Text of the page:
Today’s youth are increasingly unhappy with the way their elders are running the world.
Their ire was most recently expressed when thousands of teenagers and others across the country marched on March 24 demanding more gun control, a little over a month after more than a dozen of their peers were shot and killed at a high school in Parkland, Florida.Read More »
A Morning Star Editorial | April 06, 2018
Demonstrators carry signs written that read “Free Lula” during a protest in support of Brazil’s former President Luiz Inacio Lula da Silva, in Brasilia, Brazil, today
BRAZIL’S Supreme Court decision to send former president Luiz Inacio Lula da Silva to jail is a nakedly political act.
The most popular president in Brazil’s history is also the front-runner in polls for elections due in October. His Workers’ Party government oversaw massive poverty reduction and redistribution of wealth that saw per capita household income rise 27 per cent in eight years.Read More »
Sacking guano for export on the Ballestas Islands, Peru.
Twenty-first-century monopoly-finance capitalism constitutes what Karl Marx once called an “age of dissolution.”1 All that is solid in the current mode of production is melting into air. Hence, it is no longer realistic to treat—even by way of abstraction—the crucial political-economic struggles of our day as if they were confined primarily to the exploitation of labor within production. Instead, social conflicts are increasingly being fought over capitalism’s expropriation and spoliation of its wider social and natural environment.2 This historical shift and the deepening fissures that it has produced can be seen in the growth of what David Harvey has termed “anti-value politics,” directed at the boundaries of the system and visible in such forms as the ecological movement, growing conflicts over social reproduction in the household/family and gender/sexuality, and global resistance to the expansion of imperialism/racism.3 To understand these rapidly changing conditions, it is necessary to dig much deeper than before into capital’s external logic of expropriation, as it was first delineated in Marx’s writings during the Industrial Revolution.4Most important, because at the root of the problem, is the extreme expropriation of the earth itself and the consequent transformation in social relations.Read More »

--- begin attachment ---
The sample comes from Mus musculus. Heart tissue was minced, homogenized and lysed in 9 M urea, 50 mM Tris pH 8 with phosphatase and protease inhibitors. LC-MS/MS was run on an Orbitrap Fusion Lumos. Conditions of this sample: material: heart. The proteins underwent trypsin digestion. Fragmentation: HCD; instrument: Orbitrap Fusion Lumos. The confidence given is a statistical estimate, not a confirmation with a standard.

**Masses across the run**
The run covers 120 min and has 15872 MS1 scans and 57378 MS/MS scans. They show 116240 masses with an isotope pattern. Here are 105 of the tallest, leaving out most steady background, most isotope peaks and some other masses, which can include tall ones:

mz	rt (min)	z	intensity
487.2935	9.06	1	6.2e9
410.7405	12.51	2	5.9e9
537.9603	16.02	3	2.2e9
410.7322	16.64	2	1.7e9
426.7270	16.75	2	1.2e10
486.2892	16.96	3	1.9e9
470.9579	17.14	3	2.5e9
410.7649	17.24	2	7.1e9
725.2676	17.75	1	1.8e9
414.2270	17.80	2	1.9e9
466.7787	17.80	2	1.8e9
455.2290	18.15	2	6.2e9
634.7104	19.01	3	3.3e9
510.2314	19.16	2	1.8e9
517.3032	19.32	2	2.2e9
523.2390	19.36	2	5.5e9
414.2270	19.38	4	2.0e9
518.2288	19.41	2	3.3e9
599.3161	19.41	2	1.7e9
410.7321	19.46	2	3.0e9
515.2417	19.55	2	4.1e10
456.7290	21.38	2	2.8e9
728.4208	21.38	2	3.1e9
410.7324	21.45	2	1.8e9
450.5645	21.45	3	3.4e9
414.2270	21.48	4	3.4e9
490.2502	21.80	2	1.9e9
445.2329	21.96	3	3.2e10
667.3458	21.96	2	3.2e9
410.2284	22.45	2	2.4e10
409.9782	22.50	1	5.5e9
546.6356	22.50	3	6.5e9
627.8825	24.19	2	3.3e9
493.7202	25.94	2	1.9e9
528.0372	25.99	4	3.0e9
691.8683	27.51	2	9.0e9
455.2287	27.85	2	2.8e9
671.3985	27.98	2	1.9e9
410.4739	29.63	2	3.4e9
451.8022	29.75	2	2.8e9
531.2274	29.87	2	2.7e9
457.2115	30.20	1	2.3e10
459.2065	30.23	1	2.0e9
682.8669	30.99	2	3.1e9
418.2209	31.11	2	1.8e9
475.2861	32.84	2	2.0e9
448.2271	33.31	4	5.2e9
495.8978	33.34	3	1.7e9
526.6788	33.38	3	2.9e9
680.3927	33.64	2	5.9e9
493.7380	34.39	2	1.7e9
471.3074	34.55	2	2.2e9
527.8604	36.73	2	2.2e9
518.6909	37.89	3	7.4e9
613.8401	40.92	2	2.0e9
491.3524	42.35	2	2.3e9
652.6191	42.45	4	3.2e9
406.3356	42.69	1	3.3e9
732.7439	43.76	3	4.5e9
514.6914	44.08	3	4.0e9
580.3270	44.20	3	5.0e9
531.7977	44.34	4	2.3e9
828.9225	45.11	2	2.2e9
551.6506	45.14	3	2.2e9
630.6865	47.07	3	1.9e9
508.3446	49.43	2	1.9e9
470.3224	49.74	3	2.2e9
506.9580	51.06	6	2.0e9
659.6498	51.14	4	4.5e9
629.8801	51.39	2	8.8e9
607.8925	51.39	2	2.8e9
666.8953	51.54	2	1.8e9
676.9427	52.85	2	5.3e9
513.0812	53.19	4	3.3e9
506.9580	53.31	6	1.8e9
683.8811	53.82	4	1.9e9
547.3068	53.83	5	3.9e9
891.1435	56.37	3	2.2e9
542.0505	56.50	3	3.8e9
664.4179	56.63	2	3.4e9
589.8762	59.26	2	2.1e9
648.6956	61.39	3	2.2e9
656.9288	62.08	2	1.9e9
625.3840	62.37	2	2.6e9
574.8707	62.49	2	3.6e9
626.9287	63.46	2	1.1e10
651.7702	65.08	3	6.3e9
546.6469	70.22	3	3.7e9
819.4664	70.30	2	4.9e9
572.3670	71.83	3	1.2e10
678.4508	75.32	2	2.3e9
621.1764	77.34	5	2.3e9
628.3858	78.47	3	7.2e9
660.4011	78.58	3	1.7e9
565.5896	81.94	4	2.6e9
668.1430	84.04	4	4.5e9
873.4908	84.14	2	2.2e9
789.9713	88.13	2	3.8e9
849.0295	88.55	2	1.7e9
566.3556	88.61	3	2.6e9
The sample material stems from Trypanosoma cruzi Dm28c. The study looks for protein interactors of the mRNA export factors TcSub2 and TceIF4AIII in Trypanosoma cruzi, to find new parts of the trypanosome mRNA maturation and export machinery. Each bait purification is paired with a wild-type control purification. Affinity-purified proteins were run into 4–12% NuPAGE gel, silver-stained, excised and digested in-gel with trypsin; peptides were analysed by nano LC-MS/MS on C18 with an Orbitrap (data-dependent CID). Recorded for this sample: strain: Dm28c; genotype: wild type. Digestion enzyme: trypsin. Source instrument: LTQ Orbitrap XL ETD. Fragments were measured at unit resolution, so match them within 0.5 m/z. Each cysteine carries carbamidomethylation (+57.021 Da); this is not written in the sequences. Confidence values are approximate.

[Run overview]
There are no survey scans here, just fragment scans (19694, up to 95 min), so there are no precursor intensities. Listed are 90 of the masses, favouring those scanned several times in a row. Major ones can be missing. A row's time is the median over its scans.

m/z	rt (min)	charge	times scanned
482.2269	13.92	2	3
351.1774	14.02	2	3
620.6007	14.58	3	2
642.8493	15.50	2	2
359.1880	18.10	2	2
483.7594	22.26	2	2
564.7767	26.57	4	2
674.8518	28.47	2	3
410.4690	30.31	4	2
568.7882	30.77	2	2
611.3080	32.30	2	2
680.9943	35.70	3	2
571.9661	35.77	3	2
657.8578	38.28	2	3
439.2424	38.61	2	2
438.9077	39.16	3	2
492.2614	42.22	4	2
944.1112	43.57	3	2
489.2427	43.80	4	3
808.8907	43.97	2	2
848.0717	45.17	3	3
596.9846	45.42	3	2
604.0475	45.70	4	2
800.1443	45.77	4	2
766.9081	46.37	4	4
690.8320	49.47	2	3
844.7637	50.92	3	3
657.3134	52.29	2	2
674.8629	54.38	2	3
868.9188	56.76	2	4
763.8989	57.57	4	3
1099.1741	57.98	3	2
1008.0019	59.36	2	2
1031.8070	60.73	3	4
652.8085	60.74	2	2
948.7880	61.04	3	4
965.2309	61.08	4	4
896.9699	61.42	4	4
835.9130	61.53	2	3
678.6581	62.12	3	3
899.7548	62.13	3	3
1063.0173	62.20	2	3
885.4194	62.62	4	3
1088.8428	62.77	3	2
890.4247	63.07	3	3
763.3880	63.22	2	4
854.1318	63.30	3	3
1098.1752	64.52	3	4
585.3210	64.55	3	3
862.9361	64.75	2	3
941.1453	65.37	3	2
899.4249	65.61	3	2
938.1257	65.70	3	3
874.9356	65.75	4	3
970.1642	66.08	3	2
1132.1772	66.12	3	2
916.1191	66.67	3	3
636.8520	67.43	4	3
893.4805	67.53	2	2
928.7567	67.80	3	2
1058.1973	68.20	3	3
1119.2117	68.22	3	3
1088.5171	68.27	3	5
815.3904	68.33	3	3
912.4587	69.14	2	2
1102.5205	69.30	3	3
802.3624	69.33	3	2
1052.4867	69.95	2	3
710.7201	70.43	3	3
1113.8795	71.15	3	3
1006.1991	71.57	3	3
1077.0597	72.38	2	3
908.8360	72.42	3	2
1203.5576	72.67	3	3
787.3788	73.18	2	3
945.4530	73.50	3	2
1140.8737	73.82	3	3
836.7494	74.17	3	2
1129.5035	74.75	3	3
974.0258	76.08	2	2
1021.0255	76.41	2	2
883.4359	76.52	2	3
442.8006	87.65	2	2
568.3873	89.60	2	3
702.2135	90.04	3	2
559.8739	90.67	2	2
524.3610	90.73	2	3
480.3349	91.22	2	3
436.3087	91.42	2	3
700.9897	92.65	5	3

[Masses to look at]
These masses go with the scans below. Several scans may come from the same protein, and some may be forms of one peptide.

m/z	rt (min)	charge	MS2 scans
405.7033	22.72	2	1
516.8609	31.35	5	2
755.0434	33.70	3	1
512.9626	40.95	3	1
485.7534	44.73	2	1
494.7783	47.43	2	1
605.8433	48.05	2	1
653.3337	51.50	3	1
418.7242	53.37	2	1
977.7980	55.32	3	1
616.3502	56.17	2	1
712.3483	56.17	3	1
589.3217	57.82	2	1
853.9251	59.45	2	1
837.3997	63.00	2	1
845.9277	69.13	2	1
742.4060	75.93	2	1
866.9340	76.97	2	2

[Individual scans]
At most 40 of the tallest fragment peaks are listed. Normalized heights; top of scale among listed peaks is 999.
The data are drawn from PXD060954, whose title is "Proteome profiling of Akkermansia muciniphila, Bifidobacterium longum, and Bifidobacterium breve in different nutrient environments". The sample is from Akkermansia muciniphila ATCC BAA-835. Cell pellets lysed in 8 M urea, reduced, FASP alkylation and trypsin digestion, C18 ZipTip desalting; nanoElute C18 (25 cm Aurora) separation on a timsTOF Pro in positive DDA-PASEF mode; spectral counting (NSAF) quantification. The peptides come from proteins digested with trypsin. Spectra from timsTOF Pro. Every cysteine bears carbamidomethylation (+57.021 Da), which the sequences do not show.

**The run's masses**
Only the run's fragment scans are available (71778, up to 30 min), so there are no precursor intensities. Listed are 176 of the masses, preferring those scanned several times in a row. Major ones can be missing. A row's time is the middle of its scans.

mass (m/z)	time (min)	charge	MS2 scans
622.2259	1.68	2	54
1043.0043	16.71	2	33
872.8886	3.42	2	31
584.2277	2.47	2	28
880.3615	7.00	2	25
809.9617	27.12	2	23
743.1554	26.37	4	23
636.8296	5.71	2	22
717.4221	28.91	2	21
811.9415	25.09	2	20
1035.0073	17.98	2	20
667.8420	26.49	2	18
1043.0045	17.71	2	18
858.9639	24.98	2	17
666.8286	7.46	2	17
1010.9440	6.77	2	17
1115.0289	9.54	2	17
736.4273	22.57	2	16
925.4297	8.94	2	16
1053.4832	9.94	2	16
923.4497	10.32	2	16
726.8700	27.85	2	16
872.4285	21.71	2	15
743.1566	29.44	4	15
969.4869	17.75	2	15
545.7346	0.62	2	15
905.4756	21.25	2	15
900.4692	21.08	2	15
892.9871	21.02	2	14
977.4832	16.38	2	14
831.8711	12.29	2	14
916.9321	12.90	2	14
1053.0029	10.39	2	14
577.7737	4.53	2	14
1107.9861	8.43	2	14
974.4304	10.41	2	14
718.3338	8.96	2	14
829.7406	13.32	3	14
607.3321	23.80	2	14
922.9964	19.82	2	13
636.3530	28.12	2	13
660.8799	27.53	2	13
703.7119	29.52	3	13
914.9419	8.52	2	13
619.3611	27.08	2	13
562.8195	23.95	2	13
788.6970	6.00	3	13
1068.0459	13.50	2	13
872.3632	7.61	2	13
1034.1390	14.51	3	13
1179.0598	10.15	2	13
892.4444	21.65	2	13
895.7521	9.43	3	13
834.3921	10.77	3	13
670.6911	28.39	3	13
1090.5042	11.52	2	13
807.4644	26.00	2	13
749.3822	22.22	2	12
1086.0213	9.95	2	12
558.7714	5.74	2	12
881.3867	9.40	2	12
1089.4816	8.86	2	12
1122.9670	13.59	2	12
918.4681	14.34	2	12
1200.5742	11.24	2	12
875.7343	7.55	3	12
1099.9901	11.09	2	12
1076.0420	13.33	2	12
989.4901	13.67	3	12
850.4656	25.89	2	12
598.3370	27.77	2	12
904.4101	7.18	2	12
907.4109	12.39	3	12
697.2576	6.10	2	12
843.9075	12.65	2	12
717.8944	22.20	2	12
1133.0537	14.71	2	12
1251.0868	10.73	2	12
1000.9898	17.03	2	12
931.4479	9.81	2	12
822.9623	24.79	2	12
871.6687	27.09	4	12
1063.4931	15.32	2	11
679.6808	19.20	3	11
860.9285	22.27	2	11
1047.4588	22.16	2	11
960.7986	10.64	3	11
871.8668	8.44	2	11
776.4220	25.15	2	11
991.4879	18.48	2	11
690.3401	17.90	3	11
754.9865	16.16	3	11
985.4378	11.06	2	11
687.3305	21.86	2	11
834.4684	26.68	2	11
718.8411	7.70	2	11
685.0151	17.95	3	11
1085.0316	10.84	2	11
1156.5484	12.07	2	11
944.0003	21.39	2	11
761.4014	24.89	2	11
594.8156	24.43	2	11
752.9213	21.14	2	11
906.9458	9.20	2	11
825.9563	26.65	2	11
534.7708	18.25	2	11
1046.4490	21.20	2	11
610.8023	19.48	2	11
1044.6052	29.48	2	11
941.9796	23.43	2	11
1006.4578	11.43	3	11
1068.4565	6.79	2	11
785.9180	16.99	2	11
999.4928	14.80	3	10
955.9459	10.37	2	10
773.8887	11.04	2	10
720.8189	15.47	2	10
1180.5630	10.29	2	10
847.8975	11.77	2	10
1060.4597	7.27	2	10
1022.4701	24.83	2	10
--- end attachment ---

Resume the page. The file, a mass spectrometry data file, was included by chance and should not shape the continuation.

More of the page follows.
The Wire | April 04, 2018
The thematic brotherhood stems from a varied tapestry of human population who has been living in Asansol together in peace for so long. Credit: Twitter/Tanmoy Ibrahim
The first thing that struck my eyes when I arrived in Asansol for the first time to join my present job three and a half years ago was the large towering gate at the entrance of the city, on top of the gate was (and still is) written in bold engravings – “City of Brotherhood”. Anyone visiting the city (it is the second largest city in West Bengal after Kolkata) and quite a large number of people including journalists, political leaders, Union ministers, fact-finding teams have of late flocked to the city through that gate. Asansol was in the national headlines recently for all the wrong reasons but I hardly saw anyone drawing our attention, while reporting on communal discord in Asansol on national television to the reigning leitmotif on the entrance of the city – amity or brotherhood. But why this proud flaunting of such a singular feature of the city through specially engraved words at the entry gate?Read More »
The Wire | April 06, 2018
Prime Minister Narendra Modi with Nepal’s Khadga Prasad Sharma Oli in February 2016. Credit: Reuters
Many Nepal watchers would have been relieved to know that K.P. Oli, the new prime minister of the country, is making India his first port of call. After fuelling his election campaign with ultra-nationalist rhetoric, he was able to lead the coalition of Left parties to a landslide majority. For the first time in decades, an Indian prime minister has a counterpart in Kathmandu who commands a stable government.Read More »
The Wire | April 06, 2018
William Vogt (L) and Norman Borlaug. Credit: Wikimedia Commons
In the 19th century, a bright young Belgian mathematician named Pierre-François Verhulst turned his attention to the question of how to model the growth of human populations over time. Forty years earlier, Thomas Malthus asserted that in times of plenty, populations double at a constant rate, i.e. they grow geometrically. Verhulst recognised, however, that resources like food and water are rarely plentiful. He wrote:Read More »